The Impact of Self-Driving Cars

GoogleCar-selfdriving

Copyright Ed and Eddie (Creative Commons)

While many of us would like self-driving cars to relieve us of the hassles and complaints about driving, have you thought about what impact self-driving cars would have on society?

Here are just a few of the things that could theoretically come out of wide spread adoption of self-driving cars:

  • Loss of city revenue.  Many larger cities rely upon traffic tickets to bolster city coffers.  There is a small town in the US where over 90% of its revenue is as a result of traffic tickets for people that speed through its jurisdiction.  Self-driving cars could drive at the speed limit and take away that revenue.
  • Fewer automotive repair shops.  If self-driving cars are safer, and there is no reason to think that they wouldn’t be, there would be fewer accidents.  With fewer accidents there would be fewer repair shops around to fix the accidents.
  • Fewer large automobile manufacturers.  If self-driving cars don’t get into accidents there would be fewer reasons to buy a new car.  You thought the automotive manufacturers were having a problem a number of years ago?  Just wait as boutique car manufacturers become all the rage.  If you are going to own a single car for a decade you want it to be what you want so the mass produced car will fade away as boutique manufacturers build custom ordered cars.
  • Automobile cooperatives.  Uber, but for families and other groups.  If my car will self-drive, it could drop me off at work and go home to take my wife shopping.  Or perhaps a group of people share the expense of a car and they book time with their own vehicle using a tool like Uber.
  • Taxi companies go under.  If you have a self-driving car, why not just add it to the CarPool and other people can use it while you are at work, or sleeping.  Much like Uber, but completely automated.
  • Long haul truckers go under. The companies that do long haul trucking will not go under, but who needs a human that has to rest every ten hours when you can automate the driving and get goods delivered faster and cheaper.

If you think about it a self-driving car is just more than an automobile that doesn’t require a human to go from point A to point B, it is a fundamental shift in how North American society has oriented itself around the car.  It is theoretically, one of the biggest shifts in society that we have ever experienced, or will ever experience.


What is a browser?

web browsers

Copyright Sean MacEntee (Creative Commons)

Ask yourself this question:  what is a browser?

And now watch this video from April 30, 2009 where very few people understood the difference between a browser and a search engine.  Do you think that this would change if the same question was asked today?  Another video from 2009 answers the question of what is a browser.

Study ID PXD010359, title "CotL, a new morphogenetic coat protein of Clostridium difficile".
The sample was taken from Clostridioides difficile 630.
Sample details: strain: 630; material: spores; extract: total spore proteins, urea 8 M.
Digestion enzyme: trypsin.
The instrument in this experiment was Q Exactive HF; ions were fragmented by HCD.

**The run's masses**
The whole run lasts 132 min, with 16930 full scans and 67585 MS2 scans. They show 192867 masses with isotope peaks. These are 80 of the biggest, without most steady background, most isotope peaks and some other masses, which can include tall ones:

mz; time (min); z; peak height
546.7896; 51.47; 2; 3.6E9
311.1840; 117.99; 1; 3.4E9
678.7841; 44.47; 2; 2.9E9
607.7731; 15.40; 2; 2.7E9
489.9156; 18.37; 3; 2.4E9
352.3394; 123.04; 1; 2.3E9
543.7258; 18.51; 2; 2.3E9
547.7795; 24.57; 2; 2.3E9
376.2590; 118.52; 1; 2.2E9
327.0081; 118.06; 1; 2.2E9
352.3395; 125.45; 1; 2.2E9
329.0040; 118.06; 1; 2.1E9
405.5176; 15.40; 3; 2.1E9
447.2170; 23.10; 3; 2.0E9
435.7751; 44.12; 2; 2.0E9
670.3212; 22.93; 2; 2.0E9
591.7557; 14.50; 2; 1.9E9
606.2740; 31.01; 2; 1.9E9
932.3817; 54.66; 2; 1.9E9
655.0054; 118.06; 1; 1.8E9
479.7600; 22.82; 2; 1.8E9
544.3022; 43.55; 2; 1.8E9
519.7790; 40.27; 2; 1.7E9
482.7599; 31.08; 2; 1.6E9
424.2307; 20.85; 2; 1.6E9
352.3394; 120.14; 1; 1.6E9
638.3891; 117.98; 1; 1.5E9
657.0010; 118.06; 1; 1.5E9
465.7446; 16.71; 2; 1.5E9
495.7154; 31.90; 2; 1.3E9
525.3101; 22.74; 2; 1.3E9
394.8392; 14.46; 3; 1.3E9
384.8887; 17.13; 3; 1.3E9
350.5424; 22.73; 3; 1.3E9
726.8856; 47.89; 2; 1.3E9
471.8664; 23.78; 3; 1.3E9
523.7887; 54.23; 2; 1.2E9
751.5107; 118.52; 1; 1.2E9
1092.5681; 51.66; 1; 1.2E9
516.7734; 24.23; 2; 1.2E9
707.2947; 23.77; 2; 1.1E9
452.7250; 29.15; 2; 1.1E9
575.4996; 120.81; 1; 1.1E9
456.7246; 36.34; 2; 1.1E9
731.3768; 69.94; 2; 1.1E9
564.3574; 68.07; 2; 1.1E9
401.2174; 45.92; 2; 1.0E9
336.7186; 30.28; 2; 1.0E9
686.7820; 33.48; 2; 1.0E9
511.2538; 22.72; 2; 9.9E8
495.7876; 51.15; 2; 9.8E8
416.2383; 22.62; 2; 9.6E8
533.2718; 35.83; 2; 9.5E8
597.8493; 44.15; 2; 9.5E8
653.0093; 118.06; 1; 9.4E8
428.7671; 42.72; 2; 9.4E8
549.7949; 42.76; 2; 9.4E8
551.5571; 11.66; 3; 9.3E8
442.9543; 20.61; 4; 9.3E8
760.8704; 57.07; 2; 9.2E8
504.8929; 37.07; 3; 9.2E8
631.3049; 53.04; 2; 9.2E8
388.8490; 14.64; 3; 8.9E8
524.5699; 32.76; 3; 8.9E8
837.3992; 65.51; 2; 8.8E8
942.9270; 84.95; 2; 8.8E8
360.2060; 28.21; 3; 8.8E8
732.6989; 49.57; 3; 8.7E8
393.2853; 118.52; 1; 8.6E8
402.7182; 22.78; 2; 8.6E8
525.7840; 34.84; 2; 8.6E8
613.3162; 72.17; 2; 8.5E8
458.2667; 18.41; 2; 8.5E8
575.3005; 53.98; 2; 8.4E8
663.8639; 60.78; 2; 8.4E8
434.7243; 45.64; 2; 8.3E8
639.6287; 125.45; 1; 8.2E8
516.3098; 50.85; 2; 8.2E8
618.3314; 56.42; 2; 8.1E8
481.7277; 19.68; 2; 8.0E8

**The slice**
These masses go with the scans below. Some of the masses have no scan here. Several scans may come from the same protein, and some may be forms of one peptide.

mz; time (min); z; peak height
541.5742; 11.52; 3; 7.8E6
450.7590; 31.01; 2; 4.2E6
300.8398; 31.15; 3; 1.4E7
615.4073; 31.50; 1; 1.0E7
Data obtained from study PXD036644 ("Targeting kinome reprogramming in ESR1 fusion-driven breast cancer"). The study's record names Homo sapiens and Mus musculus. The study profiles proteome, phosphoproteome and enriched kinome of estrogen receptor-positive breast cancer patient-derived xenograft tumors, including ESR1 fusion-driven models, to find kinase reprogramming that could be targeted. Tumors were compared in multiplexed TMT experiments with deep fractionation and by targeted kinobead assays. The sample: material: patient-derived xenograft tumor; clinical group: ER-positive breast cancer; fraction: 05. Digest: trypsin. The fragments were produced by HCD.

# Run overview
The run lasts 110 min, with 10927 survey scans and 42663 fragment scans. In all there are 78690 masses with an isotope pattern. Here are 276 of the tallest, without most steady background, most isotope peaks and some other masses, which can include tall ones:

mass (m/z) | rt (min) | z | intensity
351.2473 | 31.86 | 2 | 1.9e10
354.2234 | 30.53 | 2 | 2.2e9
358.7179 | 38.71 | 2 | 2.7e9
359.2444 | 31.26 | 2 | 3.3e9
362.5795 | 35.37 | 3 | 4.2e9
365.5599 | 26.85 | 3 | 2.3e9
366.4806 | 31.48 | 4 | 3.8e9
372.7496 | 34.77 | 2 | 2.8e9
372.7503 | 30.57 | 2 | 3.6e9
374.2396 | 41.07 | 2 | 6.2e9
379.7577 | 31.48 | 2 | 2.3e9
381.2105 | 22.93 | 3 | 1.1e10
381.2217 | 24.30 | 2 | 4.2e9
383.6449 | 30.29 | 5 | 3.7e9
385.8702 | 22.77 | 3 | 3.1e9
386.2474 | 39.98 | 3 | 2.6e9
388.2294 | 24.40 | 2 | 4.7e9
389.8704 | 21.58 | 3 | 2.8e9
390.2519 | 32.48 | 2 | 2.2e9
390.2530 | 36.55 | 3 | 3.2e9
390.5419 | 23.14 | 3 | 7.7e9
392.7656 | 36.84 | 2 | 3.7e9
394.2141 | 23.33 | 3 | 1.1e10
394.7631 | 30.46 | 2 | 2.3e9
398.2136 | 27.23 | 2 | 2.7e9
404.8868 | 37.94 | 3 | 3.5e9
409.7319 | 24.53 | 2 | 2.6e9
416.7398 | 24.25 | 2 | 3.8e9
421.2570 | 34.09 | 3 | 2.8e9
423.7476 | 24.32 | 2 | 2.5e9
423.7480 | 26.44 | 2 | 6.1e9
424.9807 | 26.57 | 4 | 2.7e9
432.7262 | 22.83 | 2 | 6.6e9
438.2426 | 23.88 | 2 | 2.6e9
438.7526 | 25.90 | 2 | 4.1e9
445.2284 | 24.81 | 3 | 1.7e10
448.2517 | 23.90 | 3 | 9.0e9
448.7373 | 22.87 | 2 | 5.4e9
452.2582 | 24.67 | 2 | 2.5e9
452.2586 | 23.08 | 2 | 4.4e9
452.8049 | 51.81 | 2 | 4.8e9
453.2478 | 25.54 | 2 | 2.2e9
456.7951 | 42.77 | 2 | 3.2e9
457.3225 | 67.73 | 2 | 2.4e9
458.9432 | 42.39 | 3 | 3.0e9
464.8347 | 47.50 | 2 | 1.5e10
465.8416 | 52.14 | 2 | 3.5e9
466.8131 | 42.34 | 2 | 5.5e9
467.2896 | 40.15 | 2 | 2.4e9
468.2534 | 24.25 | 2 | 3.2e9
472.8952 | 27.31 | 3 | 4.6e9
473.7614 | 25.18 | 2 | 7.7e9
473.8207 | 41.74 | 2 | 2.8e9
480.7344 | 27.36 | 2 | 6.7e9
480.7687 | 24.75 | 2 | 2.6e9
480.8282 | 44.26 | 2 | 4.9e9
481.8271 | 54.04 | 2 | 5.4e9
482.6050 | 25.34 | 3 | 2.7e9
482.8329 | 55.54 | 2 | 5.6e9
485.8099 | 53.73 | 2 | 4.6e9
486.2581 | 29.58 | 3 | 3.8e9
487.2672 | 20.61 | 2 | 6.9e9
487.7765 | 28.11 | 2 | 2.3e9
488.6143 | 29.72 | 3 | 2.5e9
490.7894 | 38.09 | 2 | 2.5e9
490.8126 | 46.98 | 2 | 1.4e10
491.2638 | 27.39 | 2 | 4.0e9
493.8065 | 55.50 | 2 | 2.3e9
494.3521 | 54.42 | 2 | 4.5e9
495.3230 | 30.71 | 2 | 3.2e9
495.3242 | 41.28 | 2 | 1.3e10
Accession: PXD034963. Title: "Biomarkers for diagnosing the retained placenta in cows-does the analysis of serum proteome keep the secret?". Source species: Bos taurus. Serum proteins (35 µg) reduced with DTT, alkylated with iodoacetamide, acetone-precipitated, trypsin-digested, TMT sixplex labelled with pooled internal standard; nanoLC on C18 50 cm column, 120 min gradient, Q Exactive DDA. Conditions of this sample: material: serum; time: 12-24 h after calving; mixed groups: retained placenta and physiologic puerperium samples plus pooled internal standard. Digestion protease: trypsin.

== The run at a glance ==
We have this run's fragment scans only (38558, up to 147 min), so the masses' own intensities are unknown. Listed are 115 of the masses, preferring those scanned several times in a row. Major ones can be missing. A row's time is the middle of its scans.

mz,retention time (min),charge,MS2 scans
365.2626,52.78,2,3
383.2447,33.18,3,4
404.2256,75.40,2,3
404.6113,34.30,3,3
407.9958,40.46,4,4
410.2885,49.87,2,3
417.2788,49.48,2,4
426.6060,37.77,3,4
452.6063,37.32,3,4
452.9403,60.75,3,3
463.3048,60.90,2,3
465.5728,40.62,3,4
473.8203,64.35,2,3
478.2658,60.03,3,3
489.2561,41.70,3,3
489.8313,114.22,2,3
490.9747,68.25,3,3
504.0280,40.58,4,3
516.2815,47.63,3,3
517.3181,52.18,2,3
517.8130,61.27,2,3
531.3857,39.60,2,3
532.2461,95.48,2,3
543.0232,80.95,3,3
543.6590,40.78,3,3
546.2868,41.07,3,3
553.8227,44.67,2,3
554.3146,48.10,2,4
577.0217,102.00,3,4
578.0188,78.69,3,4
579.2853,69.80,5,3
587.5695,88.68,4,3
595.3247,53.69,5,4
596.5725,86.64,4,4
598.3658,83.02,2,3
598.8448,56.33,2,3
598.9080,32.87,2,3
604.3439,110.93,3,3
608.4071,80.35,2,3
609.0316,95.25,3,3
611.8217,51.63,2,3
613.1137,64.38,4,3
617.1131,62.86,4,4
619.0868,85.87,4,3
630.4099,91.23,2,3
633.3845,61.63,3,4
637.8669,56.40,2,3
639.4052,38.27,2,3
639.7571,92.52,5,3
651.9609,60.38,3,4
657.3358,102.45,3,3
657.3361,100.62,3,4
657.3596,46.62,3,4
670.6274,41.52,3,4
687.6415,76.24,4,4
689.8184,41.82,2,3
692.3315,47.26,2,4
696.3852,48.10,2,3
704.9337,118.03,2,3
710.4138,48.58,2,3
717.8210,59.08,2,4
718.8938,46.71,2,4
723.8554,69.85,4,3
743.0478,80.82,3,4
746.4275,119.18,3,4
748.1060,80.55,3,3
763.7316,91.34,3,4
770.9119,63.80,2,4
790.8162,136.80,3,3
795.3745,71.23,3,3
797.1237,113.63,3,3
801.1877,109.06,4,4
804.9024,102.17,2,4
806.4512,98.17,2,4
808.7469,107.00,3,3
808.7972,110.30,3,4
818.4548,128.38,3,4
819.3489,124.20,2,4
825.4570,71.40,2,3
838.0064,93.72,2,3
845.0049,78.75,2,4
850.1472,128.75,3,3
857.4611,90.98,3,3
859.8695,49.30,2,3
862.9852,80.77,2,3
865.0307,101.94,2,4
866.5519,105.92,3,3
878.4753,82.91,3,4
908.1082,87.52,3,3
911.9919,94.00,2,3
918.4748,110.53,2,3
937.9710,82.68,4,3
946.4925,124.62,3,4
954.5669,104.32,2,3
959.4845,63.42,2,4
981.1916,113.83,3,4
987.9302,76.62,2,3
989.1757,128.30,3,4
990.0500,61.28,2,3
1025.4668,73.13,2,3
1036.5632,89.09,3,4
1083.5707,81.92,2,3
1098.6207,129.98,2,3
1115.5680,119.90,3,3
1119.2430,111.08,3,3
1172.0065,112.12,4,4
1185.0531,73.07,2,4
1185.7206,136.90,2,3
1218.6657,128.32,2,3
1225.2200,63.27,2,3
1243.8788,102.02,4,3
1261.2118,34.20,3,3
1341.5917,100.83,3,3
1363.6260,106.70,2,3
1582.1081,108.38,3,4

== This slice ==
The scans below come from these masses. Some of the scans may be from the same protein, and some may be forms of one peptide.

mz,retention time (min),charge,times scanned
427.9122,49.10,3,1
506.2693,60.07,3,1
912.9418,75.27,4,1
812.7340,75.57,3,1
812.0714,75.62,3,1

To be honest, while I think the number of people who could answer that question properly would probably go up, I’m not sure that it is as high as it should be.  (OK, the guy that uses AOL is never going to get it so let’s not go there.)

As a society there is a tendency for us to use technology without actually understanding technology.  And, I guess in some respects that isn’t all that bad.  People don’t know how a car actually works, but they can drive one.  They may not know how an FM radio works, but they can still listen to music / sports / talk.  At some point the technology becomes so familiar and commonplace that how it works fades into the background.

People photocopy things all the time but probably never realize the technology that goes into the end product.  A smartphone contains technology which would have cost millions 25 years ago and yet people carry it around in their pocket, or purse on their belt.  They don’t need to know how the technology works, just how to use it.

Unfortunately, I think that is a detriment in the IT business.  The people who know to build things the best have a deep understanding of the technology so that they know the ramifications of their decisions.  They know the trade offs that need to be made in order for the correct decision to rise to the top.

When I went to school we learned how a mainframe worked so that when we developed applications for the mainframe we knew the impact of our choices.  Developing for the PC?  I built a number of computers from the ground up, understanding what pieces were required for each task so that I knew how my choices would affect the overall system.  Based upon that knowledge I knew how different application designs would behave.  Building for the web?  The same deal.  If you know how things work you can build better applications.

Subscription or Purchase?

https://www.flickr.com/photos/epsos/8463683689/in/photolist-dTUAhR-5p8w8o-5rzm-2BUQXp-7jm7SP-aah9wX-8F5t1j-dSZe91-dUSc9a-a5SwX-dSK3tm-5CeF99-68vjKV-68zxeQ-5TWEfA-9C9vCS-aFAPtx-cMnty-9ZA9J6-bZvUDS-2zWHnv-cXNz15-9kJxyv-ayZVrf-b6MUJK-68zxij-aFDkRt-bDwJ11-5DfGXv-bmm93i-55FLSR-aFDcrg-bf3Nge-nQZguc-bu6sBd-iMyip-8usD9K-657VsP-5XW3k4-5oQysH-bbeUhH-dmyfCP-61LYTT-chEbX5-JLVaF-PpEDv-5An4iq-brcZGM-9i41MQ-4Kdou8

Copyright epSos .de (Creative Commons)

Software vendors want you to subscribe to their software rather than buy it.  It’s purely a money grab on their part, but is it a good deal on your part?